Author Topic: Salt water "tolerance" in Mangoes?  (Read 284 times)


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Salt water "tolerance" in Mangoes?
« on: August 31, 2023, 09:07:21 AM »
Does anyone have any experience or knowledge regarding any degree of salt water tolerance in mango varieties, even anecdotally?

I'll go first, I personally witnessed the survival of several VP trees (as well as some unknown varieties), ranging from maybe 5 to 25 years of age, survive 5 plus feet of salt water submersion during Hurricane Ian.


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Re: Salt water "tolerance" in Mangoes?
« Reply #1 on: August 31, 2023, 12:24:11 PM »
This is just a theory from a desert rat far away from you, but I believe Florida's sandy, lower pH soils allow salts to wash away quickly and allow a higher tolerance to a high concentration for a short time.

I say that as salt retention (in our case mineral salts from our high pH soil, fertilization, and tap water) is a big problem with tropical and citrus plants here due to aforementioned tap water constantly putting it at risk of accumulation without soil washes and thorough draining watering, and poor draining clay soil that retains almost everything for extended periods of time.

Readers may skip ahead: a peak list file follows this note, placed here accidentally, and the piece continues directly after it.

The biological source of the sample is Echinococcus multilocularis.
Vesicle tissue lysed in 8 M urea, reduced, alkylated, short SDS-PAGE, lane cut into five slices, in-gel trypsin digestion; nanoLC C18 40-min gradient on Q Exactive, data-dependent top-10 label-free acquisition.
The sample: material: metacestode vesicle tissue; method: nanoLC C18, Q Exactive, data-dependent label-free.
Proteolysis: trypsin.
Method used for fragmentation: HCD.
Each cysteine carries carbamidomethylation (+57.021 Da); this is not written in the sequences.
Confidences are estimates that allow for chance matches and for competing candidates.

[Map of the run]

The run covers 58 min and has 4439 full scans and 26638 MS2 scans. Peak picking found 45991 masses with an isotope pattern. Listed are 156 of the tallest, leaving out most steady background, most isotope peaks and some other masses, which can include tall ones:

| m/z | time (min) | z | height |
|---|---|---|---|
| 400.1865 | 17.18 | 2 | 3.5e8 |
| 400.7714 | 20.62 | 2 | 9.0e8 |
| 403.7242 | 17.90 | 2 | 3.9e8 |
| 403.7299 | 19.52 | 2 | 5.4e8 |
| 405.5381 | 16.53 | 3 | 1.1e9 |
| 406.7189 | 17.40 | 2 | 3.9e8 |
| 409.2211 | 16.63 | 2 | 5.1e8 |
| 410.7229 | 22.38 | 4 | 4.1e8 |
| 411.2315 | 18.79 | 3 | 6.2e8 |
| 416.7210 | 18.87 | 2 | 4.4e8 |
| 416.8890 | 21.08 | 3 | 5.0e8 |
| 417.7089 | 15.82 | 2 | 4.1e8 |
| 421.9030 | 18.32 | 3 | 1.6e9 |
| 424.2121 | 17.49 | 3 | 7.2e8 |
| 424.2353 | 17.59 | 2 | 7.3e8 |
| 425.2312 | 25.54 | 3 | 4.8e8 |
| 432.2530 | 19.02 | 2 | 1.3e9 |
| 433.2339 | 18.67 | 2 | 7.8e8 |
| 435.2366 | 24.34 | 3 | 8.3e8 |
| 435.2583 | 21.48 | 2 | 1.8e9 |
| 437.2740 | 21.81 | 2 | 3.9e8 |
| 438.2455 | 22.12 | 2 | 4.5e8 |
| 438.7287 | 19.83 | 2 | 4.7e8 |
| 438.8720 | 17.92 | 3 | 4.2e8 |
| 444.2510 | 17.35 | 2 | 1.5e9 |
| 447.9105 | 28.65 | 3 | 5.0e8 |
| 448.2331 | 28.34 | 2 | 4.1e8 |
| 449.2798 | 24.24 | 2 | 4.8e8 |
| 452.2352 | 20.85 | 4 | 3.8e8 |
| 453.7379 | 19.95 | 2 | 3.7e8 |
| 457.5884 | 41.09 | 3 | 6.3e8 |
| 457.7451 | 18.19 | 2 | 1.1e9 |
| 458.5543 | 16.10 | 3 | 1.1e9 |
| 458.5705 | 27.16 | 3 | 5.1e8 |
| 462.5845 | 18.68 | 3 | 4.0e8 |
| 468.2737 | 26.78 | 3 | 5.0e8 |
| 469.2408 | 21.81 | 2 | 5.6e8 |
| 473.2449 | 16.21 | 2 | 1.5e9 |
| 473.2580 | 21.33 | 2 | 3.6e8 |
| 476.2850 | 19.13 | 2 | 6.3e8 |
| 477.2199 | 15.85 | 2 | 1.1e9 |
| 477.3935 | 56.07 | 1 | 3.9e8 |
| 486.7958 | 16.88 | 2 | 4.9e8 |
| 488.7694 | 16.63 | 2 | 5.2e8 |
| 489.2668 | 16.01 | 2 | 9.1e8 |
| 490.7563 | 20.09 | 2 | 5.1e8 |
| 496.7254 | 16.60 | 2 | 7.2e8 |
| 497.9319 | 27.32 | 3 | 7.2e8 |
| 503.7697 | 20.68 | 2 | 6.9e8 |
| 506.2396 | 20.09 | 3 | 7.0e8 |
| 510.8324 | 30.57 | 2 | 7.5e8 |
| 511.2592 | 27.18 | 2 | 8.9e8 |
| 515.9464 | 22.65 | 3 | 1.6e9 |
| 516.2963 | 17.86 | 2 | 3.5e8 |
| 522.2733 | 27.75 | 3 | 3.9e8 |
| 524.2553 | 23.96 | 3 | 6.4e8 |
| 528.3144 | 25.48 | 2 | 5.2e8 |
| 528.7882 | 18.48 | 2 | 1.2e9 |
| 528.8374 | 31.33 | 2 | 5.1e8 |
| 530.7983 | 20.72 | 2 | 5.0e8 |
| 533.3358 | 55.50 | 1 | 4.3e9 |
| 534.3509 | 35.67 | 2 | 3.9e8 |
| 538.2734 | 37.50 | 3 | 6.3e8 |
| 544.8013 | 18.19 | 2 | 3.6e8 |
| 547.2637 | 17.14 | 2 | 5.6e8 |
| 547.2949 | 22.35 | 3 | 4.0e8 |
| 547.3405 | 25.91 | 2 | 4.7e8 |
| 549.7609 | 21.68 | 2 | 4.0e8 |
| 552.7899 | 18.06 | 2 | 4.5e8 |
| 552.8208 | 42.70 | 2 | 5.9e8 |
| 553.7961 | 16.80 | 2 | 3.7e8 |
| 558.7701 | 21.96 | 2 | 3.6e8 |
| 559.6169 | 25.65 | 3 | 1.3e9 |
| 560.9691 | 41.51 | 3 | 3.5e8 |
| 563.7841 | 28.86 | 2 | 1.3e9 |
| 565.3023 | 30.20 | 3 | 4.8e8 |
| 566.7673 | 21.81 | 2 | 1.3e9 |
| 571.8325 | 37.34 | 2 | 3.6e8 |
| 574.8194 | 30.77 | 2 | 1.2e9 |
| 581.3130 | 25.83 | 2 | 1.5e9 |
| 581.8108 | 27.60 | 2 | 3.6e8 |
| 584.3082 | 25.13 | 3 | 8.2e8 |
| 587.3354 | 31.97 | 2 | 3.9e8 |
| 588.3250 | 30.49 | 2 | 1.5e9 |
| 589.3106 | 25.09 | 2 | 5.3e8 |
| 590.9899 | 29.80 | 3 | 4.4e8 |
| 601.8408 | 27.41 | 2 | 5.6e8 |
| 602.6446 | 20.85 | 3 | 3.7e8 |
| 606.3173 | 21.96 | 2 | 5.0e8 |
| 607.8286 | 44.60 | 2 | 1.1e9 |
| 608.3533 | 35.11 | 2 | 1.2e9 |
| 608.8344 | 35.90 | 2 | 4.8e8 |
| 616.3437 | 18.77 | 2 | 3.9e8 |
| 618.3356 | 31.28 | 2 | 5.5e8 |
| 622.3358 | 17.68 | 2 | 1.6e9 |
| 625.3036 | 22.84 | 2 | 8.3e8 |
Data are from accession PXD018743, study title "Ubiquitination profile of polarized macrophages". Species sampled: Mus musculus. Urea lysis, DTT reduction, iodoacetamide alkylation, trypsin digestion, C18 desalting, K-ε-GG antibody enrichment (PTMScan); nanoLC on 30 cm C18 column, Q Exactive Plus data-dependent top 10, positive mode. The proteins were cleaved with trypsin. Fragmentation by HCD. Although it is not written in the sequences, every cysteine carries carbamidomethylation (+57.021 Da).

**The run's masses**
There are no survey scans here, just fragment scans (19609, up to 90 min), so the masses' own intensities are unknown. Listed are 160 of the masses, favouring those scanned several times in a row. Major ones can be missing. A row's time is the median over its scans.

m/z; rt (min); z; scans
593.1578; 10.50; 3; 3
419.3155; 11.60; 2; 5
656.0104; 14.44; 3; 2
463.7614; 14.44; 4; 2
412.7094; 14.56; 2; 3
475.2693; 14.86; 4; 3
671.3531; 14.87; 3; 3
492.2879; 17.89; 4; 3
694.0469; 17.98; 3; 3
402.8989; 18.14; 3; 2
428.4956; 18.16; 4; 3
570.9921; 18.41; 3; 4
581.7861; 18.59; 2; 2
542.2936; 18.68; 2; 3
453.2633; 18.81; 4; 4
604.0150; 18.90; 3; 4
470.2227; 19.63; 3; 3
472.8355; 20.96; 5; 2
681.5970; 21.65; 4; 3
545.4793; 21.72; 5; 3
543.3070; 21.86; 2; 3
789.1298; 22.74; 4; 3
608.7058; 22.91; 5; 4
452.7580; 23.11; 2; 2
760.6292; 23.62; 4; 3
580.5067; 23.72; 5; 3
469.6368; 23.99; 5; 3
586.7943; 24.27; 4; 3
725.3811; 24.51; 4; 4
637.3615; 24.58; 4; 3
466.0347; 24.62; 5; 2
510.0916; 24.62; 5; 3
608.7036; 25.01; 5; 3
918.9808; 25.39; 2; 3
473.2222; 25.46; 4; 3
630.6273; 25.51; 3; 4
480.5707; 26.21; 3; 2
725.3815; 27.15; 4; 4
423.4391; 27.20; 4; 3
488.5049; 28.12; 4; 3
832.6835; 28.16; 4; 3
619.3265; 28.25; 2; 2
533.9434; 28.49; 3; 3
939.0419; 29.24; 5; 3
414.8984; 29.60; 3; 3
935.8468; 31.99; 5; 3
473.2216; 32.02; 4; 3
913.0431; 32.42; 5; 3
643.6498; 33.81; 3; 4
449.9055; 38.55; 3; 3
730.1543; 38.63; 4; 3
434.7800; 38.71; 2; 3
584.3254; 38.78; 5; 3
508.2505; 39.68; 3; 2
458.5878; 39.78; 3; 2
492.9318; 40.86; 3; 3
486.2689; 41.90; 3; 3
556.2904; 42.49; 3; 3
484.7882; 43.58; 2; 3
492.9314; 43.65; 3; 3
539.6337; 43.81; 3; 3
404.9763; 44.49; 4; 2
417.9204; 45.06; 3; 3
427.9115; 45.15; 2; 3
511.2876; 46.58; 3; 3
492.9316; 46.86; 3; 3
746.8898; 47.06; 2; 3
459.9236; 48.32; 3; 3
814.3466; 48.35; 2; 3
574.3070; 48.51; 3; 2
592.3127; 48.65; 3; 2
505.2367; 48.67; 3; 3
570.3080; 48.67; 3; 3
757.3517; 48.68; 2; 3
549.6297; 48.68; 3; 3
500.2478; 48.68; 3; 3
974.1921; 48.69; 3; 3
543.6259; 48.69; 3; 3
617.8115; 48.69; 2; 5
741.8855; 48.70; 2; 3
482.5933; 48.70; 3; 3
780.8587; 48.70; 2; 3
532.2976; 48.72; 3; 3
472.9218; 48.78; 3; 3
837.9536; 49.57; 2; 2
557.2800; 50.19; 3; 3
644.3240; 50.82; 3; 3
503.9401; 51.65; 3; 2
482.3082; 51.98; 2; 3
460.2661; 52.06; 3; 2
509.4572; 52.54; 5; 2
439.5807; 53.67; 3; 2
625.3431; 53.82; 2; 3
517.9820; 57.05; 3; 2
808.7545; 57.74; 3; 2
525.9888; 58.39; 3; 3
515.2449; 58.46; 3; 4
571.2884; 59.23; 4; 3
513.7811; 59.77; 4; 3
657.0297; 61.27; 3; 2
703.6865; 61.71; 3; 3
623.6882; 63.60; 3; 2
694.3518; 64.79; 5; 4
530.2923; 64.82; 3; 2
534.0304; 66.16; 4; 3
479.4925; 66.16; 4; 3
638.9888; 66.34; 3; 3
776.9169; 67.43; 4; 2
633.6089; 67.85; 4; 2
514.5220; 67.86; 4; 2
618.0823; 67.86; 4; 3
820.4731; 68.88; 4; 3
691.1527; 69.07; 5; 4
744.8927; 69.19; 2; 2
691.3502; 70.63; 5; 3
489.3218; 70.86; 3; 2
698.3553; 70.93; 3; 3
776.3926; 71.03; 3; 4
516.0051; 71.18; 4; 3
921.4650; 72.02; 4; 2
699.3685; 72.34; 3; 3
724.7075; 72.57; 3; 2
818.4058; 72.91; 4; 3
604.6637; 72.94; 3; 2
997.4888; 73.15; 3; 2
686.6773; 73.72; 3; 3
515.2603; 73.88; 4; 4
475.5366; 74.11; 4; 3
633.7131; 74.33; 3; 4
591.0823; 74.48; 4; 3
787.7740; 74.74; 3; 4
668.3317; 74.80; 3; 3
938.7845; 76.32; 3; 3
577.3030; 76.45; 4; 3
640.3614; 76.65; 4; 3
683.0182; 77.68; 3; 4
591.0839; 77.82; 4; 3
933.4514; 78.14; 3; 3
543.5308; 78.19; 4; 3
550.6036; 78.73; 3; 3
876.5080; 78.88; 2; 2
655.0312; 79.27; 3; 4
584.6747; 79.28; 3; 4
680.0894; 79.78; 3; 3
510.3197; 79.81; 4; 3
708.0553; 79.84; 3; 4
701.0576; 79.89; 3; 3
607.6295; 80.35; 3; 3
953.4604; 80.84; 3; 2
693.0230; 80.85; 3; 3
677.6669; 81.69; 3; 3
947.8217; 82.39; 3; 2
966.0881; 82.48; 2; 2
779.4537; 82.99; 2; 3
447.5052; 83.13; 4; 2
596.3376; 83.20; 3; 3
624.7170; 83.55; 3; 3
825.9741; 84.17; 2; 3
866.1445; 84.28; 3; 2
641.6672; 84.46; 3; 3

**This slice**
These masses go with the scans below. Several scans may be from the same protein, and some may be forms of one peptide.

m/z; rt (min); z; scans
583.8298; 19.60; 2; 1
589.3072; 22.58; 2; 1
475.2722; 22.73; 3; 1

Continuing my journey to disprove those who say "You can't grow that in the desert" since 2013.

Mark B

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Re: Salt water "tolerance" in Mangoes?
« Reply #2 on: August 31, 2023, 02:14:46 PM »
I've heard that using 13-1 as a rootstock can increase salt tolerance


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Re: Salt water "tolerance" in Mangoes?
« Reply #3 on: August 31, 2023, 02:46:51 PM »
I have a seedling mango selection which was growing right next to a brackish canal in Florida. I have several seedling growing out now. I am far away from salty water but figured it would be good genetics for rootstock.
Grow mainly fruits, vegetables, and herbs.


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